Last year was marked by several peculiar catches off Southern California, thanks to unusual and persistent warm temperatures that allowed exotic species such as yellowfin tuna, mahi-mahi, wahoo, and blue marlin to venture much farther north of their typical range.
So deep into winter, however, those species have long since returned to familiar surroundings—notably, off Mexico.
But spear fisherman Todd Bergenbring proved recently that not all of the exotic visitors have gone home. While plying the waters off Palos Verdes in Los Angeles County on December 29, Bergenbring speared a 20-pound Pacific dog snapper.
This rare visitor’s typical northern range is off the southern Baja California peninsula, and in Mexico’s Sea of Cortez.
"When I came around and I could see the body, I could see that it was short and stout and I thought maybe it was a black seabass," Bergenbring told the Daily Breeze. "I finally got 10 feet away and a little light came through and I could see an orange tint as it started to turn away and I knew immediately what it was and I thought, 'You have got to be kidding me.' "
Environmental scientist Ryan Denton said these fish are rarely found in California.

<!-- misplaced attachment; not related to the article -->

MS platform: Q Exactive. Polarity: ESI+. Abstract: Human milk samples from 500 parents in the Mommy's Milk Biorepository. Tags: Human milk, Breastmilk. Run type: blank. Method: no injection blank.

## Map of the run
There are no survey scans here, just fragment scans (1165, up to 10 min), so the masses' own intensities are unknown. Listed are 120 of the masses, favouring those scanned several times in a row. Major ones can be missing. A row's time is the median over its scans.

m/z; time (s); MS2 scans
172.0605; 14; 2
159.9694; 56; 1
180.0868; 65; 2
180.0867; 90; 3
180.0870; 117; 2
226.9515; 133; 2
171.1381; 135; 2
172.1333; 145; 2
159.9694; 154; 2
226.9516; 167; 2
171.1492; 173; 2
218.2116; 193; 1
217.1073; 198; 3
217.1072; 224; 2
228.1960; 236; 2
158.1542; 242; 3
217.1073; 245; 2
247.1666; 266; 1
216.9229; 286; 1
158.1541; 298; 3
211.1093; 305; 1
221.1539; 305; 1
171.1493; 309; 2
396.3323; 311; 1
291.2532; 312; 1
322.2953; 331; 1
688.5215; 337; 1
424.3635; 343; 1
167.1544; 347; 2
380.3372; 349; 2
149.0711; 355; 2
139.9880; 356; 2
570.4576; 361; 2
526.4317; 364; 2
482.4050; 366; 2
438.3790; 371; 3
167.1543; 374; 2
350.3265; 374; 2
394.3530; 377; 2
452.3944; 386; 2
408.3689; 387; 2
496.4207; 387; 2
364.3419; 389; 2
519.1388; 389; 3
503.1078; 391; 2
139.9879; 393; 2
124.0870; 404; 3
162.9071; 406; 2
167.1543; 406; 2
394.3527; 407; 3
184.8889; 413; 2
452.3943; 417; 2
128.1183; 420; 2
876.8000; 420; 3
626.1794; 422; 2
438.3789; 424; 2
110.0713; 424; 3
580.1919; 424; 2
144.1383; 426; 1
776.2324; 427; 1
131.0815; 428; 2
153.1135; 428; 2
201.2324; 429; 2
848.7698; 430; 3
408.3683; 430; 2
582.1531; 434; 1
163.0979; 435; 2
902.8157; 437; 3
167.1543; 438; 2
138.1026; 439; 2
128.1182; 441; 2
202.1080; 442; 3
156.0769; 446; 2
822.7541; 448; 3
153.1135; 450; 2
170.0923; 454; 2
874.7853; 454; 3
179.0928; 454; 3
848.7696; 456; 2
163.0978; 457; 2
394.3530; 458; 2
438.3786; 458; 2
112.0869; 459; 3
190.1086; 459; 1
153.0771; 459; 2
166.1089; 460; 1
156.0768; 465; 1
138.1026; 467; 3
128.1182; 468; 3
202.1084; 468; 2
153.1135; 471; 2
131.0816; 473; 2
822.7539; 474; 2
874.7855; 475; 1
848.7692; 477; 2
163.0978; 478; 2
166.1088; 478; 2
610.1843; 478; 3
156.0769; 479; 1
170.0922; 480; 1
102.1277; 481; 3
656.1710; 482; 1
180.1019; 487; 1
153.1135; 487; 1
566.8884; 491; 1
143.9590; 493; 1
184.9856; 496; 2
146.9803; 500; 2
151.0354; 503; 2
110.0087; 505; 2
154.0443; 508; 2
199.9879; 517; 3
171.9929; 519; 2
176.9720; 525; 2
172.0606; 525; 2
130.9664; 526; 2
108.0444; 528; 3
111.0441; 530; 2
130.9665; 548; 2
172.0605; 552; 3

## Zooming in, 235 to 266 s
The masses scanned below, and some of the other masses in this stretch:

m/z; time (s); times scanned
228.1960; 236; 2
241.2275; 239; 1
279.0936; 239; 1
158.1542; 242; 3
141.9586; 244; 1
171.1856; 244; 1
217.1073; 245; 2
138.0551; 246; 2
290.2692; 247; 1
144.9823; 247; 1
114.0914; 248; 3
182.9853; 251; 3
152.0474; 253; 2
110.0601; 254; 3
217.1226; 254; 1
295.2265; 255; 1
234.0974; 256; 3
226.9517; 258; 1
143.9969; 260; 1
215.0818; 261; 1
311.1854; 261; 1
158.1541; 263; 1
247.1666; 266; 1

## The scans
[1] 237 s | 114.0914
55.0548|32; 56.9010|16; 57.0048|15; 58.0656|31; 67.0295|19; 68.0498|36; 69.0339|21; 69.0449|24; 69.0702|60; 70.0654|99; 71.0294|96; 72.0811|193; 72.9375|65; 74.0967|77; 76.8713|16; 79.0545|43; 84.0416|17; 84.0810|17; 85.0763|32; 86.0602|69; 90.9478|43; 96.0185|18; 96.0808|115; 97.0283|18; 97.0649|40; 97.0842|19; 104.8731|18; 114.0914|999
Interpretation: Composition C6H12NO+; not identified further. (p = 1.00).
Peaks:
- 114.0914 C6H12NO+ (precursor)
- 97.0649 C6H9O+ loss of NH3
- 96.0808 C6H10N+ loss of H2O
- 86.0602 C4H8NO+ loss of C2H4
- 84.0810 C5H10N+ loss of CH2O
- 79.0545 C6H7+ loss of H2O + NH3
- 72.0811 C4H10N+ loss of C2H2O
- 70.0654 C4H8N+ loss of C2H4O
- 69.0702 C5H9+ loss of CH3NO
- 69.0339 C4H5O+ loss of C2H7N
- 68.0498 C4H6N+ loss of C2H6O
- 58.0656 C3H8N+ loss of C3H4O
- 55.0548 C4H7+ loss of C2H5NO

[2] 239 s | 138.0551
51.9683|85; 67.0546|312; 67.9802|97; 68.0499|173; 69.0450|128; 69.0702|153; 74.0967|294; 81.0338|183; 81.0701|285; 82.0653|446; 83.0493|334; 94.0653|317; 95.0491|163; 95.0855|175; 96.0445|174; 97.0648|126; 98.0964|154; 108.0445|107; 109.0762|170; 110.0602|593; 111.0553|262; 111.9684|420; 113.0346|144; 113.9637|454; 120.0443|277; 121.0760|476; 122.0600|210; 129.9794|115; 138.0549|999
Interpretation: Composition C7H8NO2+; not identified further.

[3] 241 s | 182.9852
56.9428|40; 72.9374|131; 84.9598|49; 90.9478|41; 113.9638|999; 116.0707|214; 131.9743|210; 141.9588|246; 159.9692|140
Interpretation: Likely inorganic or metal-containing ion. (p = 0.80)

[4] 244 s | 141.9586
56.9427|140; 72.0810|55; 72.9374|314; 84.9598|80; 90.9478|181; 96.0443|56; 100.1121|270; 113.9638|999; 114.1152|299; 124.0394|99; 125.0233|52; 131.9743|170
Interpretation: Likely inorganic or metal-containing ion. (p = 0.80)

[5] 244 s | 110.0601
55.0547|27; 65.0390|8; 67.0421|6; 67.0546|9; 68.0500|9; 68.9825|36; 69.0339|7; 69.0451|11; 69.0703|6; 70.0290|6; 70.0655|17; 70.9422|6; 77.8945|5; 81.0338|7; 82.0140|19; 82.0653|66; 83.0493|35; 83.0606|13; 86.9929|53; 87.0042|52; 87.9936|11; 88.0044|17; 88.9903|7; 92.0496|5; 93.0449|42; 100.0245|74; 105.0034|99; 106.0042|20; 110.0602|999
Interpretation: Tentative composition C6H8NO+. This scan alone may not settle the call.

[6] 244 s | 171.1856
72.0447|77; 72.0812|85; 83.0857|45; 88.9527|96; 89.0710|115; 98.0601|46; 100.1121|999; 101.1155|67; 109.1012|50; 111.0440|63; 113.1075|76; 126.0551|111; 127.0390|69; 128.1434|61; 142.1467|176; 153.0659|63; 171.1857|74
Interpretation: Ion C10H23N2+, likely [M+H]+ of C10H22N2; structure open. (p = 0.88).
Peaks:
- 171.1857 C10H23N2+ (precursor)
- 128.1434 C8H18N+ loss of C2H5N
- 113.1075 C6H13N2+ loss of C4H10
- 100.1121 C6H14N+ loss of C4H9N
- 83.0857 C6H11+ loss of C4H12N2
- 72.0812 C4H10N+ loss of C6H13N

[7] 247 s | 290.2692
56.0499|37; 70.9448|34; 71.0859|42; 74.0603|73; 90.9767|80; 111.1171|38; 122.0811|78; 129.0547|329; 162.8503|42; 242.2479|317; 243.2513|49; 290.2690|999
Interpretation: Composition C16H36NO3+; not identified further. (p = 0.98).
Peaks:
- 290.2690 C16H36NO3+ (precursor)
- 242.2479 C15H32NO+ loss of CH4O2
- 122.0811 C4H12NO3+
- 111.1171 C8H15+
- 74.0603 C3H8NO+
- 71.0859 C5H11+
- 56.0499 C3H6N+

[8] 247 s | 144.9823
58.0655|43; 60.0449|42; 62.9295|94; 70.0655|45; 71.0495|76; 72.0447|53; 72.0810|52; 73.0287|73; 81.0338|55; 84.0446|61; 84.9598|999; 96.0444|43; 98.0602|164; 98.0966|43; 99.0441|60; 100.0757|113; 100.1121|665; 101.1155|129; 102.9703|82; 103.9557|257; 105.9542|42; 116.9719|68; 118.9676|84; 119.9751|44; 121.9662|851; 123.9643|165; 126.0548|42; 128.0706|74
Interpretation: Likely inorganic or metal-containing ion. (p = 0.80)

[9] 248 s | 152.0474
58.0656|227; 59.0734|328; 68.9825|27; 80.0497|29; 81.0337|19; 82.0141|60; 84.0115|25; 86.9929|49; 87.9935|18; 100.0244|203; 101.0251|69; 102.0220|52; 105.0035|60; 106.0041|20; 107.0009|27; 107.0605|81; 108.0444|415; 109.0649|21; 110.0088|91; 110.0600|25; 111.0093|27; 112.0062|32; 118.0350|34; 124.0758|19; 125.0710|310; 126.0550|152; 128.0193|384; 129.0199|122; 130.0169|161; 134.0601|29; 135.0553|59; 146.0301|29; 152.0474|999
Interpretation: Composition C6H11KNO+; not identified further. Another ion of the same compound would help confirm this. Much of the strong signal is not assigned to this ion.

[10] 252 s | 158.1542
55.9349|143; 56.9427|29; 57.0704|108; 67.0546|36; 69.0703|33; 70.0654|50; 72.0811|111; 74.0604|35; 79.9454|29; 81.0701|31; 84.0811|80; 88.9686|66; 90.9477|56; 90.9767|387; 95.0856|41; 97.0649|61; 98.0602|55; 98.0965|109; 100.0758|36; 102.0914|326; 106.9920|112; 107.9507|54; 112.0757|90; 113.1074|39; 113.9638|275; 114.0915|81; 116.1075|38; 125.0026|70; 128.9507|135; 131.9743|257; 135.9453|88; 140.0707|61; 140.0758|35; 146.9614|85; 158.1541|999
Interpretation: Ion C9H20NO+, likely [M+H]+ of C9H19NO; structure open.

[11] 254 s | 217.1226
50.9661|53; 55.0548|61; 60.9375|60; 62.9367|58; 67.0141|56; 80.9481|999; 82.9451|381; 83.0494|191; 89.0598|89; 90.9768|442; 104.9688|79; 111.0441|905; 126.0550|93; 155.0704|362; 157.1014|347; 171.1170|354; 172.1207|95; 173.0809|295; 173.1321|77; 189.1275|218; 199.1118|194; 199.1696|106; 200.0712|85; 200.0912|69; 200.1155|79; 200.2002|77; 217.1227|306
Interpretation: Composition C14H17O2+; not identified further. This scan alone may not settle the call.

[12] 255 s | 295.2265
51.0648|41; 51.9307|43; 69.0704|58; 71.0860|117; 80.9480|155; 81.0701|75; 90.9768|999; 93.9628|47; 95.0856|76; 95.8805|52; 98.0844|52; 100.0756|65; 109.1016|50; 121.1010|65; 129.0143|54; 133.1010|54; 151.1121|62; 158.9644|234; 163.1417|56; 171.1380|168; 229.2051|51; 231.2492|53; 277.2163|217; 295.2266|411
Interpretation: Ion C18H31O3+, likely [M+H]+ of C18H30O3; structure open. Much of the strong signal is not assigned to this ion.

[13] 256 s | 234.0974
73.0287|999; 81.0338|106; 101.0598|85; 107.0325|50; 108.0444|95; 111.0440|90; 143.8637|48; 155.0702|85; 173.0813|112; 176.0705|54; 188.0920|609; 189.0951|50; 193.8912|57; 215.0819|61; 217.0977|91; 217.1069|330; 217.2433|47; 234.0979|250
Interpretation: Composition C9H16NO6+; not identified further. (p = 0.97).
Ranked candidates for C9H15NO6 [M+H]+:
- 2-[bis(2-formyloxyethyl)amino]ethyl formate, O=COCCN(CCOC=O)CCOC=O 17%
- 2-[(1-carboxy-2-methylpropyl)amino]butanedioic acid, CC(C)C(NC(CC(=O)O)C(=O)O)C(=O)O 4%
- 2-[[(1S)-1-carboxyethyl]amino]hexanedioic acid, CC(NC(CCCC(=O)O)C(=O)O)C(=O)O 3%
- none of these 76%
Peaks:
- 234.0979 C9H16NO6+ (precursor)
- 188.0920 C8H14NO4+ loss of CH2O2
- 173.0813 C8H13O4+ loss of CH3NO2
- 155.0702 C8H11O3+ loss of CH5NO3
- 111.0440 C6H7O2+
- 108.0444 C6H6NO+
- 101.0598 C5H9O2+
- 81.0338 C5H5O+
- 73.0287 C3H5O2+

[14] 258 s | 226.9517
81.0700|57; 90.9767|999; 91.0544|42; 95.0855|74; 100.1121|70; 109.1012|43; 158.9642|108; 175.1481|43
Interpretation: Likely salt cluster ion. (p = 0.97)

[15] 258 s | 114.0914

David Bader, director of education for the Aquarium of the Pacific in Long beach, said in reference to this and other odd catches made during the past several months:
"I think the biggest story here is that we have a really dynamic biodiversity hot spot here in Southern California. Warm water currents come up, spin around, and bring with them fishes typically found further south and leave them with us. Then we have the California Current drop off northern fish and leave them here with us as well."
Bergenbring, 48, has been freediving with a speargun off Southern California for 21 years and had never seen anything so rare. Hence, he will have the 34-inch fish mounted as a trophy, and prominently displayed.
"This is just unheard of," he told the Daily Breeze. "It's amazing."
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